A funny thing happened on the way to the Third Plenary Session of the 17th Central Committee, where China’s Communist Party leaders were expected to finally enact a bold land reform program allowing farmers eventually to buy, sell or lease their fields.
Coverage of reform issues had been stepped up in the official press. And President Hu Jintao made a high-profile trip to rural Anhui province, where state media said he told farmers that they would be able to transfer their land rights.
Yet by the time the closed-door meeting wrapped up Sunday, the issue had all but disappeared from public view. It wasn’t even mentioned in the final communique from the 368-member decision-making body.
Scholars and analysts inside and outside of China are discussing this week why the leaders have remained silent on the issue. When the Communist Party’s annual four-day planning session began last Thursday, officials in attendance began reviewing a draft of a sweeping land reform policy that President Hu Jintao was believed to have been backing.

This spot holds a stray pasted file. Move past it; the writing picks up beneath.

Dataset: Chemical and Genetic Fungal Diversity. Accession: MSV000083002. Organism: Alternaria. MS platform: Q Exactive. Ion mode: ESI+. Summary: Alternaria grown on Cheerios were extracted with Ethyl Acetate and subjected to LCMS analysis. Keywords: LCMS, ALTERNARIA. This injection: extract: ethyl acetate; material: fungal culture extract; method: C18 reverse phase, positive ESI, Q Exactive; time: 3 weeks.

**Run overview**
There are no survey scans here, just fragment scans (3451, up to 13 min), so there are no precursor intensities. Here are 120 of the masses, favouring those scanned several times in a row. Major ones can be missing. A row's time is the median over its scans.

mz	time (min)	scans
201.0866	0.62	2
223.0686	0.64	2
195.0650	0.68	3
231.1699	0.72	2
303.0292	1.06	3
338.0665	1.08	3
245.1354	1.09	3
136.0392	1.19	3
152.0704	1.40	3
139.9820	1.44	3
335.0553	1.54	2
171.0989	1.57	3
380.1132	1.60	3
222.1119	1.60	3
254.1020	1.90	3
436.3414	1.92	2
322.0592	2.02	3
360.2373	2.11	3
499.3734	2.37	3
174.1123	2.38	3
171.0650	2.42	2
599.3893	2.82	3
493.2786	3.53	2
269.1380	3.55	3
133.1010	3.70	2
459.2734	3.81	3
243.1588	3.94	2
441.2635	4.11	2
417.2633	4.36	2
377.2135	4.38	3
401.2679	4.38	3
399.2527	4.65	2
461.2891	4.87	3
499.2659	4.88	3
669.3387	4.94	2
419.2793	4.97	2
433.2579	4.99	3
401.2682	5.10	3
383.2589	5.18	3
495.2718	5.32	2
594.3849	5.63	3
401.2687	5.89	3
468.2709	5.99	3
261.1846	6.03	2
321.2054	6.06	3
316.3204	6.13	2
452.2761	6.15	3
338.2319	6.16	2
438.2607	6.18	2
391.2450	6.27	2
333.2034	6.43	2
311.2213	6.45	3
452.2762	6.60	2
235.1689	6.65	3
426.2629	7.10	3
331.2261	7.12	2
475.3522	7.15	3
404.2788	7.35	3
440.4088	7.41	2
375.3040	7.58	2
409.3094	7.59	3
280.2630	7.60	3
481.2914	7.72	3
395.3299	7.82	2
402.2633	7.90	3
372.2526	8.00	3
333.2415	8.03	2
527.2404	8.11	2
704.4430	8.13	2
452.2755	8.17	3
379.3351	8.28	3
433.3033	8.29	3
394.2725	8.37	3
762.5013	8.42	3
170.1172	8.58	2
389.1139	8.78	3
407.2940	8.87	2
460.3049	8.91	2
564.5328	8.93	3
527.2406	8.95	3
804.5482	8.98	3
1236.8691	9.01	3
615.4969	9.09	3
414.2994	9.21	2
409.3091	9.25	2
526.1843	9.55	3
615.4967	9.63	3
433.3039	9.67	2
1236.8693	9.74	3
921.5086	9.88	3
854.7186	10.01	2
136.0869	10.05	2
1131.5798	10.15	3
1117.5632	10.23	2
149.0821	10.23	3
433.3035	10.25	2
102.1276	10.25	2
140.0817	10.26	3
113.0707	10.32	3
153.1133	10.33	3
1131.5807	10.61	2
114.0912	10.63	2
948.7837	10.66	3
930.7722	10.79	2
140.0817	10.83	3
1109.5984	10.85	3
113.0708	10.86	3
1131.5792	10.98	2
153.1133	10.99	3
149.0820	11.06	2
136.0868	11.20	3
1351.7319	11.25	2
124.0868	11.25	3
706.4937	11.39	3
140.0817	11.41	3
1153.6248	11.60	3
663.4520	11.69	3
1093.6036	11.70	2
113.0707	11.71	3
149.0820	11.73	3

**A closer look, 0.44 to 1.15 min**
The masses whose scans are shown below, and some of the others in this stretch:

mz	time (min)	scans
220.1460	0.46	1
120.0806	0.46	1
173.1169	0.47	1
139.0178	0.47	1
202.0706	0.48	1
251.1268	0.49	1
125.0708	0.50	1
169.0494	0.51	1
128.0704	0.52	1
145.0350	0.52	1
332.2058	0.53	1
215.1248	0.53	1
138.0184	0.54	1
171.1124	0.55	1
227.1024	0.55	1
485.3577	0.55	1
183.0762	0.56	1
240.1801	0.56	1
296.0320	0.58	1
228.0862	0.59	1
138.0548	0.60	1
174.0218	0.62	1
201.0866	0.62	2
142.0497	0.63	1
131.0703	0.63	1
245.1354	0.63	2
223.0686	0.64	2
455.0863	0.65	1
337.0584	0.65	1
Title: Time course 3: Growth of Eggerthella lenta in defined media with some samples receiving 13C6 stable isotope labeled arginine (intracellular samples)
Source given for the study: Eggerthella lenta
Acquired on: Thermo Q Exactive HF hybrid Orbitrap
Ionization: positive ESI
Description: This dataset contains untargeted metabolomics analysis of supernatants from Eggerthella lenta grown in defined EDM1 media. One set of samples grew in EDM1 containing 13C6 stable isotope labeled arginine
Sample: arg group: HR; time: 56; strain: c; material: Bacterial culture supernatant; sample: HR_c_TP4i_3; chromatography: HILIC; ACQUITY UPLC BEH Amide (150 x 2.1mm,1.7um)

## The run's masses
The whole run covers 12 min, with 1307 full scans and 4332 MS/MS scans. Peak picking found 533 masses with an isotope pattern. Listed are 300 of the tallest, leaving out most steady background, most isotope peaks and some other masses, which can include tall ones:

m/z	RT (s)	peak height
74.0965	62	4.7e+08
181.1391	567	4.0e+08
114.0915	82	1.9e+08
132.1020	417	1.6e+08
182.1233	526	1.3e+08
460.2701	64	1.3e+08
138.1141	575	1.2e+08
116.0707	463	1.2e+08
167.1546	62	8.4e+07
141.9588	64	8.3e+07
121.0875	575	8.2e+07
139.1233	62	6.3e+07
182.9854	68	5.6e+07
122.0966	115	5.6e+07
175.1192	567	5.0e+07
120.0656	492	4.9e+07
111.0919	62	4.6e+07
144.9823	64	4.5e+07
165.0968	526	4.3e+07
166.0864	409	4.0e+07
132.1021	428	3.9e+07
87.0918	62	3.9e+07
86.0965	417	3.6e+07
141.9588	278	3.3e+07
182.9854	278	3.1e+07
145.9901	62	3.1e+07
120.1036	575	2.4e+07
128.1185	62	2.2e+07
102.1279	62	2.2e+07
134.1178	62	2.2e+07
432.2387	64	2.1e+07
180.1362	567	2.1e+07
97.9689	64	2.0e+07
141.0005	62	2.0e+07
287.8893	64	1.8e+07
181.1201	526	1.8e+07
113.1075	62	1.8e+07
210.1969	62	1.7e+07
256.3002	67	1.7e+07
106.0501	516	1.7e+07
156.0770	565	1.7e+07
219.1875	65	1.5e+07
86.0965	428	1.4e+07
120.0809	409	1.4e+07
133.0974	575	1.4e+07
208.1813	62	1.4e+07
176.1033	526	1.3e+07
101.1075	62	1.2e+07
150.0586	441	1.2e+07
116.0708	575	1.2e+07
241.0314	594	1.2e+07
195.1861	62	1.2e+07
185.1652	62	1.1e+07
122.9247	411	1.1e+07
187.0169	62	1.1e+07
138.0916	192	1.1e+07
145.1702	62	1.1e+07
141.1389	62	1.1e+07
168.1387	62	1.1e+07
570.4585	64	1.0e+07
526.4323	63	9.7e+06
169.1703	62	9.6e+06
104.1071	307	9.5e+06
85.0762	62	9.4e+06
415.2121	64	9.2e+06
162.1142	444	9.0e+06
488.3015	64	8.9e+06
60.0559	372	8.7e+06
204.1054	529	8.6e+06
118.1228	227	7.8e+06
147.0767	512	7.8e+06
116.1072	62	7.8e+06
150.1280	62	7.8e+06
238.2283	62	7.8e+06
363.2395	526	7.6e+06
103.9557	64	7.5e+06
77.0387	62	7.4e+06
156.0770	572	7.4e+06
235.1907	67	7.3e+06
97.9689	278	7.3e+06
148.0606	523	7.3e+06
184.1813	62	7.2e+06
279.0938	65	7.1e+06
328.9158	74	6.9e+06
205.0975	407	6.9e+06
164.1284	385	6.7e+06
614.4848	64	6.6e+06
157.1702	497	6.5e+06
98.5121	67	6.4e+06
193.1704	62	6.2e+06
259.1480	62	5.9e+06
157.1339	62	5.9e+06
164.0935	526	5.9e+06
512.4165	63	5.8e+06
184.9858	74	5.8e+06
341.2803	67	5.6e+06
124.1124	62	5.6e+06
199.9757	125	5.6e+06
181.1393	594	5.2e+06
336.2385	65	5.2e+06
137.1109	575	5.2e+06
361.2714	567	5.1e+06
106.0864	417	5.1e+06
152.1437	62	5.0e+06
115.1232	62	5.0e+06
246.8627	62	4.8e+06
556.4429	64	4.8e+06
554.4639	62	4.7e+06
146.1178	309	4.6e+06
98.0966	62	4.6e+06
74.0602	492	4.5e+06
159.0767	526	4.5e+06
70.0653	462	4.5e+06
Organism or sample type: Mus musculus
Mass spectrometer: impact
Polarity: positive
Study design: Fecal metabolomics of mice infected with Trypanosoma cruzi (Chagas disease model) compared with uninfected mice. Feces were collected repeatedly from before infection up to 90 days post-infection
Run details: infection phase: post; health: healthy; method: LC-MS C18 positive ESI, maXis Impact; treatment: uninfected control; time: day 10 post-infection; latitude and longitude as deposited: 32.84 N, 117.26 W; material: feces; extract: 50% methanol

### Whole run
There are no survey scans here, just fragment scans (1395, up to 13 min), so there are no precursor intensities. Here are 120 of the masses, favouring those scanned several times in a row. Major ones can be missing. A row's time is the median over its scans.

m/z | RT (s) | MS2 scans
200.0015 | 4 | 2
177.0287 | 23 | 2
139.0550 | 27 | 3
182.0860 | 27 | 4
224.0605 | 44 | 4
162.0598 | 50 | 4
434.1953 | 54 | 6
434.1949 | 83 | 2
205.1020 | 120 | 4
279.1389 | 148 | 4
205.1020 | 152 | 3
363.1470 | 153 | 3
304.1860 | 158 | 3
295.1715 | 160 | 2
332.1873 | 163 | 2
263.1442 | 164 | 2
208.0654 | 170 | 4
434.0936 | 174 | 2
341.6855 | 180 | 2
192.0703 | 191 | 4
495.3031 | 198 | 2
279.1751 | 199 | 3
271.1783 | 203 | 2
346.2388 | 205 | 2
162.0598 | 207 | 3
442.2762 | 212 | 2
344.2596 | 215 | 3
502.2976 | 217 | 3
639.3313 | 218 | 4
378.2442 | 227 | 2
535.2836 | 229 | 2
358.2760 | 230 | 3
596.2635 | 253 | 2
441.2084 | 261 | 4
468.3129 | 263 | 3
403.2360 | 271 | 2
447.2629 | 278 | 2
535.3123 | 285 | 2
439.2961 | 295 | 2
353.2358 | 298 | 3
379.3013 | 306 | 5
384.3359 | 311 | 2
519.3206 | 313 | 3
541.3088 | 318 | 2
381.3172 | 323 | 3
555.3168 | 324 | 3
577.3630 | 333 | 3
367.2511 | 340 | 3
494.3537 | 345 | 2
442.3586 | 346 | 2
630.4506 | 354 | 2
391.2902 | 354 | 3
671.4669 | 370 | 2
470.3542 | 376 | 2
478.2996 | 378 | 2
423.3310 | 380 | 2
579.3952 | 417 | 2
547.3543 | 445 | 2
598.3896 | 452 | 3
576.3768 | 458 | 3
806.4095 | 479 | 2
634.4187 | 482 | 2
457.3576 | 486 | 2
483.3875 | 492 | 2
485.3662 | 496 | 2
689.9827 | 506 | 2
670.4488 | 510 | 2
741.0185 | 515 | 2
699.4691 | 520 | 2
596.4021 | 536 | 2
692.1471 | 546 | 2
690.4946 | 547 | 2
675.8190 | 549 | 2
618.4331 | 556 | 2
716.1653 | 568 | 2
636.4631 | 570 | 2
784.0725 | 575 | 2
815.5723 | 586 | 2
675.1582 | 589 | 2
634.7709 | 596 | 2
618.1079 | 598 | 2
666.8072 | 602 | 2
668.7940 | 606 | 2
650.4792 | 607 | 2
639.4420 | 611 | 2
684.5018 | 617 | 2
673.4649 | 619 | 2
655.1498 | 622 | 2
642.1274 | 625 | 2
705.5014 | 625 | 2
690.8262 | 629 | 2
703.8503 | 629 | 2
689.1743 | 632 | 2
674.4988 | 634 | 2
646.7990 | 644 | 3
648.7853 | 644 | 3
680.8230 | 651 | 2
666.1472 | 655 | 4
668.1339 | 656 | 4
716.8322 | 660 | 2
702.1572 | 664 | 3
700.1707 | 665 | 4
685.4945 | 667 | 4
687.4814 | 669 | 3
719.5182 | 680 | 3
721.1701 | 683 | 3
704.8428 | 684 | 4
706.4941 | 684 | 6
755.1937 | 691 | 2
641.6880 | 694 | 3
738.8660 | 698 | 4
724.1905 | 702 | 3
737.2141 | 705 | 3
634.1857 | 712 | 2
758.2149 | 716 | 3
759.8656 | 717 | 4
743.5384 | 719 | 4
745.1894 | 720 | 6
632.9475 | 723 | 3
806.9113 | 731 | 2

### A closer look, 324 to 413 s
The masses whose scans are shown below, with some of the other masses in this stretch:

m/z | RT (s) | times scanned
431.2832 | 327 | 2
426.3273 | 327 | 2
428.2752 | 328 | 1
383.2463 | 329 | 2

Scholars and government advisers said the proposed policy centered around two major changes: allowing peasants to engage in the unrestricted trade, purchase and sale of land-use contracts, and extending those contracts to 70 years from 30 years. Senior leaders including Mr. Hu intended to push the policy changes through at the session, scholars and advisers said.
But the communiqué issued on Sunday night did not mention that particular land reform policy. Instead, the party said broadly that it was adopting a rural reform policy that would double the per capita disposable income of farmers by the year 2020. Xinhua, the state news agency, said in general terms that the government planned to “set up a ‘strict and normative’ land management system in the countryside.”